51
CHAPTER TWO
Chemical Basis of Life
2.1
INTRODUCTION
Chemistry
considers the composition of substances and how
they change. It is possible to study anatomy without much
reference to chemistry. However understanding the basics of
chemistry is essential for understanding physiology, because
body functions result from cellular functions that, in turn,
result from chemical changes. The human body consists of
chemicals, including salts, water, carbohydrates, lipids, pro-
teins, and nucleic acids. The food that we eat, liquids that
we drink, and medications that we take are chemicals.
As interest in the chemistry of living organisms grew
and knowledge of the subject expanded, a F eld of life sci-
ence called biological chemistry, or
biochemistry,
emerged.
Biochemistry has been important not only in helping explain
physiological processes but also in developing many new
drugs and methods for treating diseases.
PRACTICE
1
Why is a knowledge of chemistry essential to understanding
physiology?
2
What is biochemistry?
2.2
STRUCTURE OF MATTER
Matter
is anything that has weight and takes up space. This
includes all the solids, liquids, and gases in our surround-
ings as well as in our bodies. All matter consists of particles
organized in speciF
c ways.
Table 2.1
lists some particles of
matter and their characteristics.
Elements and Atoms
All matter is composed of fundamental substances called
elements
(el
e
˘-mentz). At present, 90 naturally occurring
BIOMARKERS HERALD DISEASE
breast cancer. Cholesterol tests assess lipid levels in blood serum, which may be
correlated to risk of cardiovascular disease. The prostate speciF
c antigen (PSA)
test measures the levels of a protein in the blood normally on cells of the pros-
tate. An elevated level can indicate increased risk of prostate cancer. Genetic
tests detect mutations in DNA that cause inherited disease or levels of RNA mol-
ecules characteristic of various disorders.
New biomarker tests evaluate levels of a number of chemicals in a body
±
uid sample, rather than one at a time. To assess exposure to tobacco smoke, for
example, a biomarker panel measures carbon monoxide and biochemicals that
the body produces (metabolites) as it breaks down several carcinogens in ciga-
rette smoke. A biomarker test that measures levels of 120 di²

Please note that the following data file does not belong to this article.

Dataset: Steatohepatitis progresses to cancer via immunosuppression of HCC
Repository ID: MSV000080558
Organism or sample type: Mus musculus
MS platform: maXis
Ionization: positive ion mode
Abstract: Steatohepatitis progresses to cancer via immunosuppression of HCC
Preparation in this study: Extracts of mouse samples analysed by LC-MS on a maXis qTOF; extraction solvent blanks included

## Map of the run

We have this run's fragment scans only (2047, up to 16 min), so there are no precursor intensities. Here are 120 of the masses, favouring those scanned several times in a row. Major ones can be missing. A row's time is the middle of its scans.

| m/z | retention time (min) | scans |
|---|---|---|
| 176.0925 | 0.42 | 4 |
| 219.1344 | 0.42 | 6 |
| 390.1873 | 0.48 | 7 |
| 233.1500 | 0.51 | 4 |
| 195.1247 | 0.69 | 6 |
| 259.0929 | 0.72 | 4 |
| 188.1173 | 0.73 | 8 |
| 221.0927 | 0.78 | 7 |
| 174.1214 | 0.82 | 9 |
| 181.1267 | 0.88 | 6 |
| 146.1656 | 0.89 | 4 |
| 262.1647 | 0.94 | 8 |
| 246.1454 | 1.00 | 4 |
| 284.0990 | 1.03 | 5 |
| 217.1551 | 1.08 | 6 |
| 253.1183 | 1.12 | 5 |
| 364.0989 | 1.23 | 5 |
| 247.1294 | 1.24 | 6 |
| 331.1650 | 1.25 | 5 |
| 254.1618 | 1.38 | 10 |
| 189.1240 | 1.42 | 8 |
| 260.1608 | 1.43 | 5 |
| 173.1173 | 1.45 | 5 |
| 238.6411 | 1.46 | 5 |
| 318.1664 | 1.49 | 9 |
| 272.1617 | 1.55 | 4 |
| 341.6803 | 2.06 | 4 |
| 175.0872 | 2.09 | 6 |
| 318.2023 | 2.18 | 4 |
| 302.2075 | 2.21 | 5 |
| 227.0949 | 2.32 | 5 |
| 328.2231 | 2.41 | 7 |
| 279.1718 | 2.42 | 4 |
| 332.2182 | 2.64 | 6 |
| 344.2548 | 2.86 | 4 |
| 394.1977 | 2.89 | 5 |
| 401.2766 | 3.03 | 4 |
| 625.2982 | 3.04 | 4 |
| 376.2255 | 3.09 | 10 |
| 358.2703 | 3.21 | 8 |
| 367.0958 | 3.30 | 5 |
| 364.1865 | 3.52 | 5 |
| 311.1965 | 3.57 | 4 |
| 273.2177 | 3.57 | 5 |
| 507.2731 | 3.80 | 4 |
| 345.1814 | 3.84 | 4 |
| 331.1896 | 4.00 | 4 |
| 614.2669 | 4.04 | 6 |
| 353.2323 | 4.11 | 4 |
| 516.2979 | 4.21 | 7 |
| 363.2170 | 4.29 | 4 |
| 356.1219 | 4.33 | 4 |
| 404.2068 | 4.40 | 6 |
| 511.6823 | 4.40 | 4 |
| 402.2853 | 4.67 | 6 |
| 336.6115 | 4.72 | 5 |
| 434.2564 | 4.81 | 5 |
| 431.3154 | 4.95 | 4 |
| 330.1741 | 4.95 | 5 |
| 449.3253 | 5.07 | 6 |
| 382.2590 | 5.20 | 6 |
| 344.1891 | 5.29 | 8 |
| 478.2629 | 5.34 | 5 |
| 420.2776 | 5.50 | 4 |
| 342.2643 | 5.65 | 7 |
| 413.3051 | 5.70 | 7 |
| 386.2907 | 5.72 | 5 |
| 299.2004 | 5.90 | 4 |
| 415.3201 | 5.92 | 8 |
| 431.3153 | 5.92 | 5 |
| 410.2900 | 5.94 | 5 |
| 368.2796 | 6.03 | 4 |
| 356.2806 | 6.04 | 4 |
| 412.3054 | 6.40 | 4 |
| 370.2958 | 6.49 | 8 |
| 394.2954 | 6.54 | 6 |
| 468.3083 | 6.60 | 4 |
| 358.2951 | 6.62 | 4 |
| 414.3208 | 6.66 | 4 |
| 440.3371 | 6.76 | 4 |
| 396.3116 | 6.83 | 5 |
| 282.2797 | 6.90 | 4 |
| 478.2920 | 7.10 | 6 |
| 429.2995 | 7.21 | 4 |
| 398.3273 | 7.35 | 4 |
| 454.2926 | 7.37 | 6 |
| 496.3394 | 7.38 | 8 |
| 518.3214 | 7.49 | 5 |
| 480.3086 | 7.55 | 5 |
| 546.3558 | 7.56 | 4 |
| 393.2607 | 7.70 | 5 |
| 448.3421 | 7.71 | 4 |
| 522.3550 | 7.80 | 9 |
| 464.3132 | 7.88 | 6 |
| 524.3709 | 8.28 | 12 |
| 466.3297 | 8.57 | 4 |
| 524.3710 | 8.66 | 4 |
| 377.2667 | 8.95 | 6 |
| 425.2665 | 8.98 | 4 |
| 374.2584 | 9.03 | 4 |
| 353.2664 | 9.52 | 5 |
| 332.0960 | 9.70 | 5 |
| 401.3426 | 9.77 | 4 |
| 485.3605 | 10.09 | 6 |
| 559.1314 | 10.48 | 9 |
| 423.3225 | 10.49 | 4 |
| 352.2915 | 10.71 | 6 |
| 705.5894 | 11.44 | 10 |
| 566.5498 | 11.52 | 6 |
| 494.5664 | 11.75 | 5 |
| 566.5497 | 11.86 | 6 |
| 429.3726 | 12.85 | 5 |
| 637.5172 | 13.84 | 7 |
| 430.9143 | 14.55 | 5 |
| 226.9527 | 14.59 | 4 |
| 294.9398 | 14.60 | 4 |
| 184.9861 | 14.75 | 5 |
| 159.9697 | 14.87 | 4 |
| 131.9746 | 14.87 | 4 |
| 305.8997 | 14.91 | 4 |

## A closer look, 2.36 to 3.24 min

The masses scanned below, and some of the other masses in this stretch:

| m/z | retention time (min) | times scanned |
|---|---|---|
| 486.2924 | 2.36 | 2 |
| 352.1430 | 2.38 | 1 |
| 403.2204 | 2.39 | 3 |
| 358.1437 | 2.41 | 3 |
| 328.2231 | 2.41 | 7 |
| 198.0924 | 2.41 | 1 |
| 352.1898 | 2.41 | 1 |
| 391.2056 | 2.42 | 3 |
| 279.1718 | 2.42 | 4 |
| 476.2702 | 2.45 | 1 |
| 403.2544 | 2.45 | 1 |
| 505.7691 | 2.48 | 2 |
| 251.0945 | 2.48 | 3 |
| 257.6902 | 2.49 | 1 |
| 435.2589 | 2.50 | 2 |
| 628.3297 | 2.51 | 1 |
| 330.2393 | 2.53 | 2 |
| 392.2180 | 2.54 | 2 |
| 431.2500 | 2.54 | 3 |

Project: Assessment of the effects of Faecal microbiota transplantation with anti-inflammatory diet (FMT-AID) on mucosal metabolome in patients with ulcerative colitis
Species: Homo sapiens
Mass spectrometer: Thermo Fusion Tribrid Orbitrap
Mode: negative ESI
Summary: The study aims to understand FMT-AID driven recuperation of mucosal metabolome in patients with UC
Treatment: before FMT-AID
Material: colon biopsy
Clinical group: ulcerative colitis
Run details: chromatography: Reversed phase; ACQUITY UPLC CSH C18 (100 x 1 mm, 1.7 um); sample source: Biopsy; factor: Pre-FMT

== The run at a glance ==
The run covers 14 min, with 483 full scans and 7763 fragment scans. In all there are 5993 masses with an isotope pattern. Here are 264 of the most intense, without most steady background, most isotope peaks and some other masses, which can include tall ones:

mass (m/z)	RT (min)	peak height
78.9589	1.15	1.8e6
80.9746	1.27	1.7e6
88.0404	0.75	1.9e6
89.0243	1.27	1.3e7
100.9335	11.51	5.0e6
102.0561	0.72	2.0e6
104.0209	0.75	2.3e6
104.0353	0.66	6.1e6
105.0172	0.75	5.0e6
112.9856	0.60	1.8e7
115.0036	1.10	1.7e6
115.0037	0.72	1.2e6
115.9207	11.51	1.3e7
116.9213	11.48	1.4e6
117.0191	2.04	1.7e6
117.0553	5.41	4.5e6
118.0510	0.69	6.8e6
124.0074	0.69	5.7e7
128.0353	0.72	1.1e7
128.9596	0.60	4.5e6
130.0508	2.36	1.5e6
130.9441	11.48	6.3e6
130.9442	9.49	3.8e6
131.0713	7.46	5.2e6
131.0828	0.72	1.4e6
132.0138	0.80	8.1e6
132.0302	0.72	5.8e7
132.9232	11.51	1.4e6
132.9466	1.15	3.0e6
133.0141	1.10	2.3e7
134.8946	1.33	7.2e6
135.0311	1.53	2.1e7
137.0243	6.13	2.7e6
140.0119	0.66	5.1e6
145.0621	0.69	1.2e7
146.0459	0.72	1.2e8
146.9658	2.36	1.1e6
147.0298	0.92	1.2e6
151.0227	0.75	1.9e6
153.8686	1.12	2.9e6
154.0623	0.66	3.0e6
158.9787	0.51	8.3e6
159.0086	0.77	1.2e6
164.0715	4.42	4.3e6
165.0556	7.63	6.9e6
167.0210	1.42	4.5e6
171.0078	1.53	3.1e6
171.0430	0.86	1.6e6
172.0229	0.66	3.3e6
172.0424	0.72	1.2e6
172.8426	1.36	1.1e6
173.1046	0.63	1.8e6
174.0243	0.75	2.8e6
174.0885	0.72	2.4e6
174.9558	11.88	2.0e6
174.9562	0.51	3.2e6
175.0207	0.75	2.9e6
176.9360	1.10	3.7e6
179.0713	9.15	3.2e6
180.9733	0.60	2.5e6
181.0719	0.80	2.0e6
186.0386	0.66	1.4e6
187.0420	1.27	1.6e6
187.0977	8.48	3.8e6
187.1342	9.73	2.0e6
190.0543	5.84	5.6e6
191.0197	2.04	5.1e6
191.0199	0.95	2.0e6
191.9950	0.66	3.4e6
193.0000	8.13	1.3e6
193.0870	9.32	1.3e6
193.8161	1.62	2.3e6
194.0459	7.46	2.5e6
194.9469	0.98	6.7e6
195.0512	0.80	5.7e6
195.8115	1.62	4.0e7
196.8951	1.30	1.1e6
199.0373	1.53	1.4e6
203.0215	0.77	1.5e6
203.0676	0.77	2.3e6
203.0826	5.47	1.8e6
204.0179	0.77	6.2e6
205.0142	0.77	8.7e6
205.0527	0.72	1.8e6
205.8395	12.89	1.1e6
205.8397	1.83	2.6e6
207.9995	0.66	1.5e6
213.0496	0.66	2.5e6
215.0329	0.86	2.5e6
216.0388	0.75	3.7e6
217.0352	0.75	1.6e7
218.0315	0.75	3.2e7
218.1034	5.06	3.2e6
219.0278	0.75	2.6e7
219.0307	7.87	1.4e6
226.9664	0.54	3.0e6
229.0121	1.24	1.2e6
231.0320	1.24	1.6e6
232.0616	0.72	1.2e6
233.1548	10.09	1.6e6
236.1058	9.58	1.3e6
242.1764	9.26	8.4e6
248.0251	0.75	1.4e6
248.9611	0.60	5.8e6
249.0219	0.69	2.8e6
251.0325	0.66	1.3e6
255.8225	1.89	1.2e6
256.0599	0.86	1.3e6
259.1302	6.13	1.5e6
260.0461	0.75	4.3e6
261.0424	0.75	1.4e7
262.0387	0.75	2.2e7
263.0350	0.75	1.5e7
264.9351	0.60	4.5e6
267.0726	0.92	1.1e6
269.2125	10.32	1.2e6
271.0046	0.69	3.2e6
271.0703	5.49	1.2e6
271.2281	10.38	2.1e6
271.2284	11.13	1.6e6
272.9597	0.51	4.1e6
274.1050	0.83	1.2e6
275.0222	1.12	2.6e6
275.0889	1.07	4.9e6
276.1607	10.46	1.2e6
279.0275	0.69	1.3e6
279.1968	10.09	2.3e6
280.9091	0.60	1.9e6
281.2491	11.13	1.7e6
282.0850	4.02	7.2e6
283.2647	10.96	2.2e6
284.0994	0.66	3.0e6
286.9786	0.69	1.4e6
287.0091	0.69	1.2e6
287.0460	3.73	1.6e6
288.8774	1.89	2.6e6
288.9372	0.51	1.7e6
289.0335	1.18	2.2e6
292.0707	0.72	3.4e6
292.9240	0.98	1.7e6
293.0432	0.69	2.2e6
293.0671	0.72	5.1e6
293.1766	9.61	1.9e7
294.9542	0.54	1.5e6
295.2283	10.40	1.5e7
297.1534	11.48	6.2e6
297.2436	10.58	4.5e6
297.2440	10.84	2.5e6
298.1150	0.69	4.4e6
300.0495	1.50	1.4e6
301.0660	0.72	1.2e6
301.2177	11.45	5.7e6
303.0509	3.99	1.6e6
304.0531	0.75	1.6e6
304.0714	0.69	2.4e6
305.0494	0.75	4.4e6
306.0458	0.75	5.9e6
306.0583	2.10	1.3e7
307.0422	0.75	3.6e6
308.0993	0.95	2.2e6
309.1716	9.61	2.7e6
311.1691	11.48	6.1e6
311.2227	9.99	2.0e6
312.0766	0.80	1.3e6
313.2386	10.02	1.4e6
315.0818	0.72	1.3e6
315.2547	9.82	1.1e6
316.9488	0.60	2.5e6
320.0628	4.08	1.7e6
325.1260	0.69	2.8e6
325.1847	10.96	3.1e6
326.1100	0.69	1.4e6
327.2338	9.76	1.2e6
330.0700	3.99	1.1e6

erent biochemi-
cals in blood, including many immune system substances, hormones, growth
factors, clotting factors, and proteins associated with cancer cells, provides risk
estimates of cancer types.
Analysis of the human genome is allowing drug developers to assess the
increasing and decreasing levels of many biochemicals in body ±
uids, and their
research is providing information to develop new biomarker tests. However,
the utility of such tests is important to consider. ³or example, a biomarker test
would be useful if it led to earlier diagnosis or helped select a drug likely to help
without causing adverse e²
ects. It may be less useful for a patient who has a
disease not currently treatable.
I
n our body ±
uids lie chemical clues to our health. A
biomarker
is a sub-
stance in the body that indicates a disease process or exposure to a
toxin. Many medical tests that measure biomarkers are familiar, such
as that for serum cholesterol. Such tests may indicate an increased
risk of developing a particular disease or a presymptomatic stage, be
used as a basis for diagnosis, or re±
ect response to a treatment.
Not just any chemical in the body can form the basis of a useful test.
Biomarker tests should be simple and inexpensive and fulF
ll the following
criteria:
Sensitivity. The ability of a test to detect disease only when it is really
present. The more sensitive a test, the fewer false positives.
SpeciF
city. The test’s ability to exclude the disease in a patient who
does not have it. The more speciF
c a test, the fewer false negatives.
Reproducibility. Results mean the same thing in di²
erent patients.
Noninvasiveness: The test can be performed on an easily obtained
body ±
uid.
The four major types of chemicals in a human body—carbohydrates,
lipids, proteins, and nucleic acids —form the basis of many biomarker tests.
Elevated levels of certain carbohydrates in the blood are signs of certain
bacterial infections, and telltale carbohydrates in nipple ±
uid may indicate
TABLE
2.1
|
Some Particles of Matter
Name
Characteristic
Name
Characteristic
Atom
Smallest particle of an element that has the properties of that
element
Neutron (n
0
)
Particle with about the same weight as a
proton; uncharged
and thus electrically neutral; found within an atomic nucleus
Electron (e
)
Extremely small particle with almost no weight; carries a
negative electrical charge and is in constant motion around an
atomic nucleus
Ion
Particle that is electrically charged because it has gained or
lost one or more electrons
Proton (p
+
)
Relatively large atomic particle; carries a positive electrical
charge and is found within an atomic nucleus
Molecule
Particle formed by the chemical union of two or more atoms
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